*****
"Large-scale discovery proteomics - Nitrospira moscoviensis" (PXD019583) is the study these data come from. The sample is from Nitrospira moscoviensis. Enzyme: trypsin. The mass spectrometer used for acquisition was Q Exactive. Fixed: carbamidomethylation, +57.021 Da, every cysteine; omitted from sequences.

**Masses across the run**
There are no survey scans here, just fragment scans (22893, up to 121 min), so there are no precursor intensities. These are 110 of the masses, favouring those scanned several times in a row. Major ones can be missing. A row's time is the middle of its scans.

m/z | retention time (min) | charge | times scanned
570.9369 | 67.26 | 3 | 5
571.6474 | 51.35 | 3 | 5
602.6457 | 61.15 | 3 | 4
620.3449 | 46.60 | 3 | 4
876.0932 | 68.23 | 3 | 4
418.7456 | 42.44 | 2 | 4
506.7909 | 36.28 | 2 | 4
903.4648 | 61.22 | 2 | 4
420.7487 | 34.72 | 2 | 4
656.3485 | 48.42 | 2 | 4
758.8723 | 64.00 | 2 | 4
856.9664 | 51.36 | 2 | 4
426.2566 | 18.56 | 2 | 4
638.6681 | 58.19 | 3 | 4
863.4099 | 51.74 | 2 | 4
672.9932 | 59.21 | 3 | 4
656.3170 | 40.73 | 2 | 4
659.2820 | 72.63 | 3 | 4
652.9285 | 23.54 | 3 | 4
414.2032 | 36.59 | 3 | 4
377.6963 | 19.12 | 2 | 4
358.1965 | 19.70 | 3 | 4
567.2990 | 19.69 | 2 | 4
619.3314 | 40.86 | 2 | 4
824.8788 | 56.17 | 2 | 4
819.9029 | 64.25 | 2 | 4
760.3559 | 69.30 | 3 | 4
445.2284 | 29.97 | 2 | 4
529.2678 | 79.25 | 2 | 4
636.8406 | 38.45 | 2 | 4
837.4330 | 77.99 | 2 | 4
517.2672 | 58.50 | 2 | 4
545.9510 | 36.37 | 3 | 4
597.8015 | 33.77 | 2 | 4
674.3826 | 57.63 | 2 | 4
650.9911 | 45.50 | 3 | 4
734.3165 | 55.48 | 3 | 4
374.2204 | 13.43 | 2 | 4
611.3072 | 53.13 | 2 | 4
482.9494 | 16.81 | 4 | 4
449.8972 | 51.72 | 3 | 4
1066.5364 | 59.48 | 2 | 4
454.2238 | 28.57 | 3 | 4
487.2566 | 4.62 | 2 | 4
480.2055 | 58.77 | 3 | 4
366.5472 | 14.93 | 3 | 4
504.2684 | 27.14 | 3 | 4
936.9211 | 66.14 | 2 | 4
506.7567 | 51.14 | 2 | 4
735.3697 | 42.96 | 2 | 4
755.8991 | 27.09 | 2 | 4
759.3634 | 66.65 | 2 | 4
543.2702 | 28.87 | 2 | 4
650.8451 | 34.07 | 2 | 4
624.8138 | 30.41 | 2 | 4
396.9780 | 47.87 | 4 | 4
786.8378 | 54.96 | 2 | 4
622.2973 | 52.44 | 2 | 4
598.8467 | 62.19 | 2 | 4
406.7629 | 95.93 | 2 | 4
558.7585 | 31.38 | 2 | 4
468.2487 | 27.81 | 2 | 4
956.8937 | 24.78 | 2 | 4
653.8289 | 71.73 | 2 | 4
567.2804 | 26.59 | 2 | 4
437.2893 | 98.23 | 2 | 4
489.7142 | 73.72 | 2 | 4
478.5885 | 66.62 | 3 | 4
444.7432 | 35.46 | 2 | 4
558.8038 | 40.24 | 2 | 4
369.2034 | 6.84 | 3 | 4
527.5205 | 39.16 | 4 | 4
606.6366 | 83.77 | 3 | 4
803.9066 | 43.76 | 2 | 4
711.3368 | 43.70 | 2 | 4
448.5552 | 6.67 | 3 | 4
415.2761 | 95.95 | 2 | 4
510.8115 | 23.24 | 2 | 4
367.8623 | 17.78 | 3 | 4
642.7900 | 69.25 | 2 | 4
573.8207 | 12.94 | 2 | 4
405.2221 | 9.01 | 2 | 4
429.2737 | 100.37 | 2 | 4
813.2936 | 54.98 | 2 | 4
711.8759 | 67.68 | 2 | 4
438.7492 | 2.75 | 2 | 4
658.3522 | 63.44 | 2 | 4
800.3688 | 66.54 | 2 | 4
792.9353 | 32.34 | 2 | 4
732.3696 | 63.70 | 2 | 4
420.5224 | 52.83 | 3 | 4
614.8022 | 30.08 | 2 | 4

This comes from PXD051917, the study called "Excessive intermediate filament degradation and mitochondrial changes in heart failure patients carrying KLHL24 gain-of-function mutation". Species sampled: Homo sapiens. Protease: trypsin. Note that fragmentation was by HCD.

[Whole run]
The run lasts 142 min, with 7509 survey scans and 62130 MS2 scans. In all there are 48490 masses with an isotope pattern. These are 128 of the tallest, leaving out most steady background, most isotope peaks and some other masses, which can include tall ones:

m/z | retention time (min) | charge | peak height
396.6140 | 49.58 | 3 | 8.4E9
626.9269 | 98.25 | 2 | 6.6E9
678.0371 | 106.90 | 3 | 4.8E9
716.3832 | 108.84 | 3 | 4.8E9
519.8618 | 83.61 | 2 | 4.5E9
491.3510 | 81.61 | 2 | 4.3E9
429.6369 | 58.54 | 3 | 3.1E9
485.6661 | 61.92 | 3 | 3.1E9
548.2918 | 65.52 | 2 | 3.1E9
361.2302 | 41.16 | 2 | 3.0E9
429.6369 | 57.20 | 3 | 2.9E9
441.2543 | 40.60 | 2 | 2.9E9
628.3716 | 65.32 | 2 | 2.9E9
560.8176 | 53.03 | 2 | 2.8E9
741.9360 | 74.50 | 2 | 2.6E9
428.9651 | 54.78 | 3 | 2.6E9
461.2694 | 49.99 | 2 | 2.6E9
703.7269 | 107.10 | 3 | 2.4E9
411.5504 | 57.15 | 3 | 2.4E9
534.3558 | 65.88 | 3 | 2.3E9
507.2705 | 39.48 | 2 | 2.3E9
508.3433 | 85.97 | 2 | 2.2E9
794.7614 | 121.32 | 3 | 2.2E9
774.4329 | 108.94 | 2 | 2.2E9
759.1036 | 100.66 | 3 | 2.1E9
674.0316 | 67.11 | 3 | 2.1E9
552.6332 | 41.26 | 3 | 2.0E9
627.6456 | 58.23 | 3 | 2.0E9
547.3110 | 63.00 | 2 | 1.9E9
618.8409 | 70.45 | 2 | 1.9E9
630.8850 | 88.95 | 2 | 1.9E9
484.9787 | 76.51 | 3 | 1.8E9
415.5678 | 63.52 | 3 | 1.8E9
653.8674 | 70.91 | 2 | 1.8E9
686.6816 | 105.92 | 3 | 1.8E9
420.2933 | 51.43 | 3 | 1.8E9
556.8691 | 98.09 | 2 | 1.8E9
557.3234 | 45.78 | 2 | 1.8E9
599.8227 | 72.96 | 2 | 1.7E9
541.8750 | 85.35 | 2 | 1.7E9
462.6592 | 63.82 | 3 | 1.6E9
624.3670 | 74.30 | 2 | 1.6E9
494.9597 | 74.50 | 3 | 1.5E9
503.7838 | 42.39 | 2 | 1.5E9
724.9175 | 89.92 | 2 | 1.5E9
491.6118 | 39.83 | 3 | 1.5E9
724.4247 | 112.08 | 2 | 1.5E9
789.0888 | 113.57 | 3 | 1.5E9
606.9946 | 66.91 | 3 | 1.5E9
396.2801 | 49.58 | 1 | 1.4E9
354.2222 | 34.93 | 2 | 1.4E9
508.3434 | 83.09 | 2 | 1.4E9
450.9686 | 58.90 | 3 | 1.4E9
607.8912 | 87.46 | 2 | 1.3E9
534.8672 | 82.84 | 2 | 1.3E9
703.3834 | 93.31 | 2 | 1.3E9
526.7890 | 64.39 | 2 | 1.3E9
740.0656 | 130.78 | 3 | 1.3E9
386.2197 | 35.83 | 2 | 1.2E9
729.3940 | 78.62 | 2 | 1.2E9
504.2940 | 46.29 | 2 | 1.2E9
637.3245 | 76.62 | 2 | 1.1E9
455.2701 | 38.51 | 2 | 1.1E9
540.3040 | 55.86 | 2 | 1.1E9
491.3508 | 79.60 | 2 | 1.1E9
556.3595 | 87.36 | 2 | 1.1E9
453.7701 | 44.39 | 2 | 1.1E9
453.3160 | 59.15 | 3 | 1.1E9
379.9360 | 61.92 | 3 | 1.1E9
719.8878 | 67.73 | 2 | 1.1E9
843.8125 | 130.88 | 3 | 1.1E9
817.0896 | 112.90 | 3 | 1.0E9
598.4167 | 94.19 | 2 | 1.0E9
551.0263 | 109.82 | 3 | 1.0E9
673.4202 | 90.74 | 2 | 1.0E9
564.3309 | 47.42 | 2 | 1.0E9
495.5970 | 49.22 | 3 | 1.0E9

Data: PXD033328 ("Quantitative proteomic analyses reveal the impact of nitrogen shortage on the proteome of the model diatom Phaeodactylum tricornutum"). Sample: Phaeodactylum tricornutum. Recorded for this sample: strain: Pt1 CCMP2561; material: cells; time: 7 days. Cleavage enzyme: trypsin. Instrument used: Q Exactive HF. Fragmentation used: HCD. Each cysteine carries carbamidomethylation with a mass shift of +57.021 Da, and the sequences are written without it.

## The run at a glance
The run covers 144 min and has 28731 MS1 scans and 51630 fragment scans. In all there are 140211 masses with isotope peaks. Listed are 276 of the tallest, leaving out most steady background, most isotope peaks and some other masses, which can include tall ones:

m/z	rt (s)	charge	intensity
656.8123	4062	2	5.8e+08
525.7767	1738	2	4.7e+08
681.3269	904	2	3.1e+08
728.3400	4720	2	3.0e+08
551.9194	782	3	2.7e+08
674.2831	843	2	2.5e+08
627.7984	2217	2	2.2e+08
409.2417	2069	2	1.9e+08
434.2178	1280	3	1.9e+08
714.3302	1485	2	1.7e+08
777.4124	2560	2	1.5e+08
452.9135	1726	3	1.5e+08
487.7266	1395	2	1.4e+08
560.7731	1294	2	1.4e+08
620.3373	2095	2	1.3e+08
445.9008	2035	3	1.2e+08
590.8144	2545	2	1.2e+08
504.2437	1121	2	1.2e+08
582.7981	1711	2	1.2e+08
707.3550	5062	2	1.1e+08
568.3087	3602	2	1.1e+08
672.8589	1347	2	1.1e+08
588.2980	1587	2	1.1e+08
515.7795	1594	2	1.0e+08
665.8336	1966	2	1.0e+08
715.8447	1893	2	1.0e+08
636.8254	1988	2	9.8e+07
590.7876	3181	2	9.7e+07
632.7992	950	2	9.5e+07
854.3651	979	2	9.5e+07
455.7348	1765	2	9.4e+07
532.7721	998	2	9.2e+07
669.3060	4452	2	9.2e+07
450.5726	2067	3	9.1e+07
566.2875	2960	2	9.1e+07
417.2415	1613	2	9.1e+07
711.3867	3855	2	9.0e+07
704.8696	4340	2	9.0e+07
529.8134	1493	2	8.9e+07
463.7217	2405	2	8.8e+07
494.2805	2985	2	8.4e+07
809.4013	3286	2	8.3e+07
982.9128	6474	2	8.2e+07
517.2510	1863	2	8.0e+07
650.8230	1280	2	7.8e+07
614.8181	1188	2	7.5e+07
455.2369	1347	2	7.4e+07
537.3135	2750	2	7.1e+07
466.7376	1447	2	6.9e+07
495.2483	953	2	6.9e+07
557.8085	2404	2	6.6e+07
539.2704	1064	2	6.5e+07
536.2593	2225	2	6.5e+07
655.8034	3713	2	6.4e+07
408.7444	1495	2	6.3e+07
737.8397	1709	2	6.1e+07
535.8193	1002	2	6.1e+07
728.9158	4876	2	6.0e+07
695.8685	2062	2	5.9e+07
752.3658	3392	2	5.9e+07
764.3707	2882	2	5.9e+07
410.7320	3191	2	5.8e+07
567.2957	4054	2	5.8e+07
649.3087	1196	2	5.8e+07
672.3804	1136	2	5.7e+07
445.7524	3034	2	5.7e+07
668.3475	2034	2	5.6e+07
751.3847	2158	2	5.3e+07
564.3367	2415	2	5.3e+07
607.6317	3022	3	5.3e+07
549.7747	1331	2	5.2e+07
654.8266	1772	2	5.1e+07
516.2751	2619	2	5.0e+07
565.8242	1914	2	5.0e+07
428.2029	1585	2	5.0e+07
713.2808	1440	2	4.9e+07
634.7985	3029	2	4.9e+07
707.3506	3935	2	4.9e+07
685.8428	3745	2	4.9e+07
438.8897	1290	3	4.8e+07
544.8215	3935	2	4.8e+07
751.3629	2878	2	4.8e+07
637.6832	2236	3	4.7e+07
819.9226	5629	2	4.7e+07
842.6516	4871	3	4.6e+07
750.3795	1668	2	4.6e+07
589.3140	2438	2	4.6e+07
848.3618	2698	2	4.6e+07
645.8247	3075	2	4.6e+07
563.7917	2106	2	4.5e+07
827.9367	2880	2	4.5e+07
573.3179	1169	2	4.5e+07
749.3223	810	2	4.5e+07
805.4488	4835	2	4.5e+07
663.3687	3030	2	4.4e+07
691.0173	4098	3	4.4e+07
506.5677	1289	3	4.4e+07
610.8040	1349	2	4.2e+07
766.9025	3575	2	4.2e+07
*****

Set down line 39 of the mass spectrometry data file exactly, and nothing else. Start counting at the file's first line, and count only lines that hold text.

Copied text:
674.3826 | 57.63 | 2 | 4